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Top 5 Valuable Items the British Stole From Africa

Most museums in the United Kingdom are filled with some of the valuable items the British stole from Africa during the colonial era. This era was filled with some horrific experiences that led to the loss of these cultural heritages that, to date, are yet to be returned to some of the Britain colonised countries in Africa even after the end of colonialism.

This has seen some of the affected African countries petition for the return of these items. However, the agitation has been met with different resistance from the British government.

If the valuable items the British stole from Africa are returned, one thing is sure, their museums and historical centres might be bare. Here are some of the African items lost to the tides of colonialism.

Great Star of Africa diamond from South Africa

valuable items British stole Africa
Source: The Purple Diary

The great star of Africa is the biggest diamond in the world, weighing about 530 carats. This rarity makes it one of the most esteemed possessions of the late Queen Elizabeth II, with a worth of about $400 million.

The great star was mined from South Africa in 1905. After being presented to Edward VII, historians said the item was looted or stolen by the British colonialists from the country. Today, the stone is part of the sceptre of the late queen Elizabeth II.

Benin Bronze from Nigeria

valuable items British stole Africa
Source: Premium Times Nigeria

The Benin Bronzes are a collection of metal plaques and sculptures used to decorate the palace of the old Benin Kingdom, now Edo State. This was during the reign of the late Oba Nogbaisi Ovonramwen. These historical items were carved out of ivory, brass, ceramic and wood for the ancestral altars of the past kings and queens.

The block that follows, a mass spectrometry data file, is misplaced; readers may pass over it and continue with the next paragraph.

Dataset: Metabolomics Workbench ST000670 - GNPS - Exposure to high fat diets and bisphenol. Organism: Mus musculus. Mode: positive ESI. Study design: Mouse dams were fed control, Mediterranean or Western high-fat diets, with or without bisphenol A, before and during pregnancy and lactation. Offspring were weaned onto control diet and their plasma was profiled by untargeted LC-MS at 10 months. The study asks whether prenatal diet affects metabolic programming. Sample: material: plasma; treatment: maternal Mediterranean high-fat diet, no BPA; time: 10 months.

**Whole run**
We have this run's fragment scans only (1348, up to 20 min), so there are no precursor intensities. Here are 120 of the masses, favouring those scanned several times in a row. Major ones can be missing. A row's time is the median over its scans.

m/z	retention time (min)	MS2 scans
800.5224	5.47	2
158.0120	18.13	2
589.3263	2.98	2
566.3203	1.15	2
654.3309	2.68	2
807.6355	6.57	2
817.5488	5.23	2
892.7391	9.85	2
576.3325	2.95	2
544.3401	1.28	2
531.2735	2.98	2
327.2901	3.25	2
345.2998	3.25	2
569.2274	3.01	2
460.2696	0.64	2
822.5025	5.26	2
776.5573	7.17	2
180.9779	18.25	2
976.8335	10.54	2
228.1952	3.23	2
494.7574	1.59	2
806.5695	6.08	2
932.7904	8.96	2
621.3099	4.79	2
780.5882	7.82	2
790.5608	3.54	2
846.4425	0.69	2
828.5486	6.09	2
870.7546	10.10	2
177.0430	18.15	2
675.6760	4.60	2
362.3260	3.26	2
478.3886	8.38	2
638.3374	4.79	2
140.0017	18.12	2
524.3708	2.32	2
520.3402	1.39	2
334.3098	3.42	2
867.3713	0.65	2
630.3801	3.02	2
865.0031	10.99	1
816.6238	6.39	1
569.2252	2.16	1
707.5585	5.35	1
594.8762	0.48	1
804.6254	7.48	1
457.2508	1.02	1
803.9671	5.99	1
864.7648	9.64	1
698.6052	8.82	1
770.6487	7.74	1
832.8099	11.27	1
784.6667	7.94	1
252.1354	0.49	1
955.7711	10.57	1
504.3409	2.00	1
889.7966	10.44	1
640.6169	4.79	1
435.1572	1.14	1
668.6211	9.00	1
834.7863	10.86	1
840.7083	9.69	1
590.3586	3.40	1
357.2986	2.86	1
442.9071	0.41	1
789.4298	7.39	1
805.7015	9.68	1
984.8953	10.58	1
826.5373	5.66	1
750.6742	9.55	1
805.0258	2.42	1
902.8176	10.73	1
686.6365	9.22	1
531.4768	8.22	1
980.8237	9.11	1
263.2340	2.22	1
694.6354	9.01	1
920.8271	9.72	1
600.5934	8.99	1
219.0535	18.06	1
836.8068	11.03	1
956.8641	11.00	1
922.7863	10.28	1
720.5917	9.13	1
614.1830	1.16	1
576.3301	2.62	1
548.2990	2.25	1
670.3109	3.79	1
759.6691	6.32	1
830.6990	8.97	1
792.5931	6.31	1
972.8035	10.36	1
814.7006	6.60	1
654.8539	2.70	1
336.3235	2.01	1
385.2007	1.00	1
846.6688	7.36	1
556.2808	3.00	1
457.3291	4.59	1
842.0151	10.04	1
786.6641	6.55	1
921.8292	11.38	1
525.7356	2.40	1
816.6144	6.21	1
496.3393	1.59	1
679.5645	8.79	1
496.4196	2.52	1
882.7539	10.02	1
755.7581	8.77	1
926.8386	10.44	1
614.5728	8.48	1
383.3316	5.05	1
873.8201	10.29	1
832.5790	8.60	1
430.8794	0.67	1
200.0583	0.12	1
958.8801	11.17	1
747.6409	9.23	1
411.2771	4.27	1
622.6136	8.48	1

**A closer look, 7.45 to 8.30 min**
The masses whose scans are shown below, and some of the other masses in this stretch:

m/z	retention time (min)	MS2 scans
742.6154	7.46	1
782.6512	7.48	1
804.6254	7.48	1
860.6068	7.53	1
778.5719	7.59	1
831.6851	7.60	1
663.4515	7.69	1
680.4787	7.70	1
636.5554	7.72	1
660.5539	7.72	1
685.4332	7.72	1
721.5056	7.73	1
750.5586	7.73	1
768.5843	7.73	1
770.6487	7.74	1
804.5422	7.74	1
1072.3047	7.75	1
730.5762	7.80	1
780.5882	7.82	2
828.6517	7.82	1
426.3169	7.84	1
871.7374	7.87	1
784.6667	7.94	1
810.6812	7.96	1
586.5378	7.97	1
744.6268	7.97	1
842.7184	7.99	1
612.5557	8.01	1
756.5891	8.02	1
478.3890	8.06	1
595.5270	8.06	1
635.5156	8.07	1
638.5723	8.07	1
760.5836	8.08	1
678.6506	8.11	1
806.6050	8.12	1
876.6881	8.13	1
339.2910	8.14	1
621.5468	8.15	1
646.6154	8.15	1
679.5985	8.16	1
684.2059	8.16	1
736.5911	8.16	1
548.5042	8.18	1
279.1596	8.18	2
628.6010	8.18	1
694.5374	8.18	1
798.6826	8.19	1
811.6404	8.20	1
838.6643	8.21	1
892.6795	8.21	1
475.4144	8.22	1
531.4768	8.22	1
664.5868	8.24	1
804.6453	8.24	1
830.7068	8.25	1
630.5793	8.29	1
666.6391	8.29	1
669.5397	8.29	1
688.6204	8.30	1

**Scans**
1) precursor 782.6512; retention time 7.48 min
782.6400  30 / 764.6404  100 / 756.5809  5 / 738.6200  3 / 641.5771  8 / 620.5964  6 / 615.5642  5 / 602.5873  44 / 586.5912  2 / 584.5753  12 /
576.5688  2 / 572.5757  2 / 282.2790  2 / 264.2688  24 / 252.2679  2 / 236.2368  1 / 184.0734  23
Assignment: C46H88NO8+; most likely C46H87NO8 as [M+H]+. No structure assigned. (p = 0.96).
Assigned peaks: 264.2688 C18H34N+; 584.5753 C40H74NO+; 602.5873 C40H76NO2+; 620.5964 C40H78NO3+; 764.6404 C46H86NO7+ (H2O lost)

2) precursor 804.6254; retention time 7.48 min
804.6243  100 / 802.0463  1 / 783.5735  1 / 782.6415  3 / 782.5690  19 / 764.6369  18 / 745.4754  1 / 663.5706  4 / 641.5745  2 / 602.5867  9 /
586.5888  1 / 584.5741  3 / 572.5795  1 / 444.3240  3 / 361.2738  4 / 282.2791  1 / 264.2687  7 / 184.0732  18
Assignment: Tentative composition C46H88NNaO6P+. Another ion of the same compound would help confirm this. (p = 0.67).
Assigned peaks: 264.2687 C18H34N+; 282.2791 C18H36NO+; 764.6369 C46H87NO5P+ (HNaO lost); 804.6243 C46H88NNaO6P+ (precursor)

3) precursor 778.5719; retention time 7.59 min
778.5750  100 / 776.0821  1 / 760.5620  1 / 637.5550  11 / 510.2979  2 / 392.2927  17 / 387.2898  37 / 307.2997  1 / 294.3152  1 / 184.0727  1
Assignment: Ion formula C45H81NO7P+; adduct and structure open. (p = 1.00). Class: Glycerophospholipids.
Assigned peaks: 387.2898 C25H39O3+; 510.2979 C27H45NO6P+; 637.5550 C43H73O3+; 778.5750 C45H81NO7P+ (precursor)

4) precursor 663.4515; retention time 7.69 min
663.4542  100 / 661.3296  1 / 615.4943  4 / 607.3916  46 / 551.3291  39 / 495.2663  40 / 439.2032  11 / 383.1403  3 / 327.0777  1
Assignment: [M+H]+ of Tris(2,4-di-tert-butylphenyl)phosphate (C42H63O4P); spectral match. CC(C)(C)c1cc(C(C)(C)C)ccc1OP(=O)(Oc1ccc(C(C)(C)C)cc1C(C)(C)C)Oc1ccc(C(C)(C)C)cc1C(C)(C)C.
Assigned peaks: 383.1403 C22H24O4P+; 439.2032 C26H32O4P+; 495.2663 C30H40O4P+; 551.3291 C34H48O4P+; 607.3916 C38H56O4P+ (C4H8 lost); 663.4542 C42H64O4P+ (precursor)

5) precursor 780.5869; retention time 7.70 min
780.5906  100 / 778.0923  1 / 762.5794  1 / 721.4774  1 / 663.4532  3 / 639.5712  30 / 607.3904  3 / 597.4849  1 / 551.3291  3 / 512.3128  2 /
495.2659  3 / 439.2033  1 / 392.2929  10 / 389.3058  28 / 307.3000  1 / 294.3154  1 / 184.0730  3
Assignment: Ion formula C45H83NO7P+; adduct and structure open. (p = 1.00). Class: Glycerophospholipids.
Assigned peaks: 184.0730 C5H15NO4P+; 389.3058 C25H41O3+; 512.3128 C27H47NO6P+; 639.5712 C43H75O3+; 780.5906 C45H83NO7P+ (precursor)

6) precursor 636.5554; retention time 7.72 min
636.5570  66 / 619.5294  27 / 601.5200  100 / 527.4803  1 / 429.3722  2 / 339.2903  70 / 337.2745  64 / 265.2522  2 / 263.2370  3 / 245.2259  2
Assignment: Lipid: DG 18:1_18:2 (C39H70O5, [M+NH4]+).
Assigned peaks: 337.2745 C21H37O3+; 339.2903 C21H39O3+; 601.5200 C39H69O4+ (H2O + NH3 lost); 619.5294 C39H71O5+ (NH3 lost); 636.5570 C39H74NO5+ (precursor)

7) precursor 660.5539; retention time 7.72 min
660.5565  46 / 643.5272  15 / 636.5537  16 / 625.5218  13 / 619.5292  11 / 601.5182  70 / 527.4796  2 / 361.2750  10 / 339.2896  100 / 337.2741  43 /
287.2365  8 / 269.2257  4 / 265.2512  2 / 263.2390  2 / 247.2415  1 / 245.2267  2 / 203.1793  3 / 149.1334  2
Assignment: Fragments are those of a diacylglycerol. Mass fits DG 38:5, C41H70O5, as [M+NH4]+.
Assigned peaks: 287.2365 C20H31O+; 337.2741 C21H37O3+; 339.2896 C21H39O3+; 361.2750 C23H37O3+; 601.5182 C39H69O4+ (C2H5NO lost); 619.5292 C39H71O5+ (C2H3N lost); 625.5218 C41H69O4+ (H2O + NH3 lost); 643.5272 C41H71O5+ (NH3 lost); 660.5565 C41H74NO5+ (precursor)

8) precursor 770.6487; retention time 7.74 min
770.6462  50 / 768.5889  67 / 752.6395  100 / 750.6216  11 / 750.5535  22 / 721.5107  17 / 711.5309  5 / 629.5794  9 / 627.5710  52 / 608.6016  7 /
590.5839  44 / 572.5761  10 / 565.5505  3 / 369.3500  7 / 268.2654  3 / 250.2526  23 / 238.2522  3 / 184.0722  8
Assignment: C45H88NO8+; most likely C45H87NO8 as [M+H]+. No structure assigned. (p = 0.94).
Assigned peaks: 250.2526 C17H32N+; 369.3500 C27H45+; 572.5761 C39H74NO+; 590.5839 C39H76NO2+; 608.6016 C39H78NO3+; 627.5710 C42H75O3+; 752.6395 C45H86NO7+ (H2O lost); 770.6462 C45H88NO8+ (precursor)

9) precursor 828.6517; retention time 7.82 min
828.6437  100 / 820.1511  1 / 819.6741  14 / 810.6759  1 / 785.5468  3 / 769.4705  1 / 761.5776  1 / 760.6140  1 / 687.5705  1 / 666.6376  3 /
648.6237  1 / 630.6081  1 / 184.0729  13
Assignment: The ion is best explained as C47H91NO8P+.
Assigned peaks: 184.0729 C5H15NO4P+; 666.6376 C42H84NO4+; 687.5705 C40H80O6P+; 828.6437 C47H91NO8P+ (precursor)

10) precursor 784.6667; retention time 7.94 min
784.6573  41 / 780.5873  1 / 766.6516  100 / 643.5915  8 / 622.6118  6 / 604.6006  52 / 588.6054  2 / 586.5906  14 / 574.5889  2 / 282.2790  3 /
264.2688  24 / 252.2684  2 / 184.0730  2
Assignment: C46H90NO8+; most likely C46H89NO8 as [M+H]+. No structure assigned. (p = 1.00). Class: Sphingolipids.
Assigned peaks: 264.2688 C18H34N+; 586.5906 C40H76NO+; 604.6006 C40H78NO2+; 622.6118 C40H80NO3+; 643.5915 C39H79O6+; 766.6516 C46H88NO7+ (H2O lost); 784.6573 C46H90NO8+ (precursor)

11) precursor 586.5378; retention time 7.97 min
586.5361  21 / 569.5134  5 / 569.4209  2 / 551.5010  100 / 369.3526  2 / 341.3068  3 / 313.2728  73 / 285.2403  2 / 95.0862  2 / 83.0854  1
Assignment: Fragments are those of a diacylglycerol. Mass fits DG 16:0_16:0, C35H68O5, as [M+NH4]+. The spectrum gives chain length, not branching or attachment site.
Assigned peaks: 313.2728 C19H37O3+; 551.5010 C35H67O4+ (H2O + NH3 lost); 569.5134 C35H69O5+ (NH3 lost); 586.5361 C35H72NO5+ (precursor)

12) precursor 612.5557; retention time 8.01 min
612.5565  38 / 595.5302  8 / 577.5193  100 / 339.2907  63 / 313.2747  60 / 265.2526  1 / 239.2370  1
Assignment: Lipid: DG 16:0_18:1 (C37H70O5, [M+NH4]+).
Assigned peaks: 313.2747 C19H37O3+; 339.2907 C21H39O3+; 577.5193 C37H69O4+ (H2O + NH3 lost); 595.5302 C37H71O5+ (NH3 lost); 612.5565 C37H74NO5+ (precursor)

Unfortunately, these rare items were carted away in 1897 by the British to punish the Benin people for their attack on a British diplomatic expedition. Despite this historical record, the British Museum claims most items were given to the museum in 1898 by the Foreign Office and the Lords Commissioners of the Admiralty.

Maqdala treasures from Ethiopia

Source: Michael Backman Ltd
Source: Michael Backman Ltd

These are items taken from Abyssinia, currently known as Ethiopia. The Maqdala treasures comprise an 18th Century gold crown and a royal wedding dress.

The crown is known for its silver and copper lattice designs and religious images. On the other hand, the royal wedding dress symbolises the Ethiopian Orthodox Church.

This was taken in 1868 by the British army from the Maqdala, the northern citadel capital of the reigning ruler, Emperor Tewodros II. The attack was to retaliate against the King for detaining the British consul.

The items are said to belong to the late widow of Emperor Tewodros II, Queen Woyzaro Terunesh.

Rosetta Stone from Egypt

valuable items British stole Africa
Source: Historical eve

This is one of the most valuable items taken away from Africa’s first civilised country, Egypt. Since its discovery, activists and archaeologists have been petitioning for its return to its homeland.

The stone dated back to 196 before Christ (BC) and was acquired after Britain won the war with France in the 1800s. Currently, the 1.12m (3ft 6in) high Rosetta Stone, a broken part of a bigger slab, is in the British Museum.

The stone is a stele made of granodiorite and engraved with ancient Egyptian text. The text is an Egyptian hieroglyph – a writing system that uses pictures as signs. Priests primarily used it in 196 BC during the rule of pharaoh Ptolemy V. The language uses three forms of the same inscription in three languages: Greek, hieroglyphs and demotic Egyptian.

It is believed that the British acquired it after defeating Napoleon Bonaparte under the terms of the Treaty of Alexandria in 1801. In 1802, George III gave it to the British Museum.

Bangwa Queen from Cameroon

valuable items British stole Africa
Source: Pinterest

The Bangwa Queen represents the power and health of the Bangwa people. The 32in (81cm) tall Bangwa Queen is one of the world’s most famous wooden carvings for its sacred importance.

The object is believed to have been given or taken by the German colonial agent Gustav Conrau in 1899. The art item ended up at the Museum für Völkerkunde in Berlin and was later sold in 1926 to an art collector.

It ended with an American art collector Harry A Franklin in 1966 for $29,000. After his death, it was sold for $3.4million in an auction.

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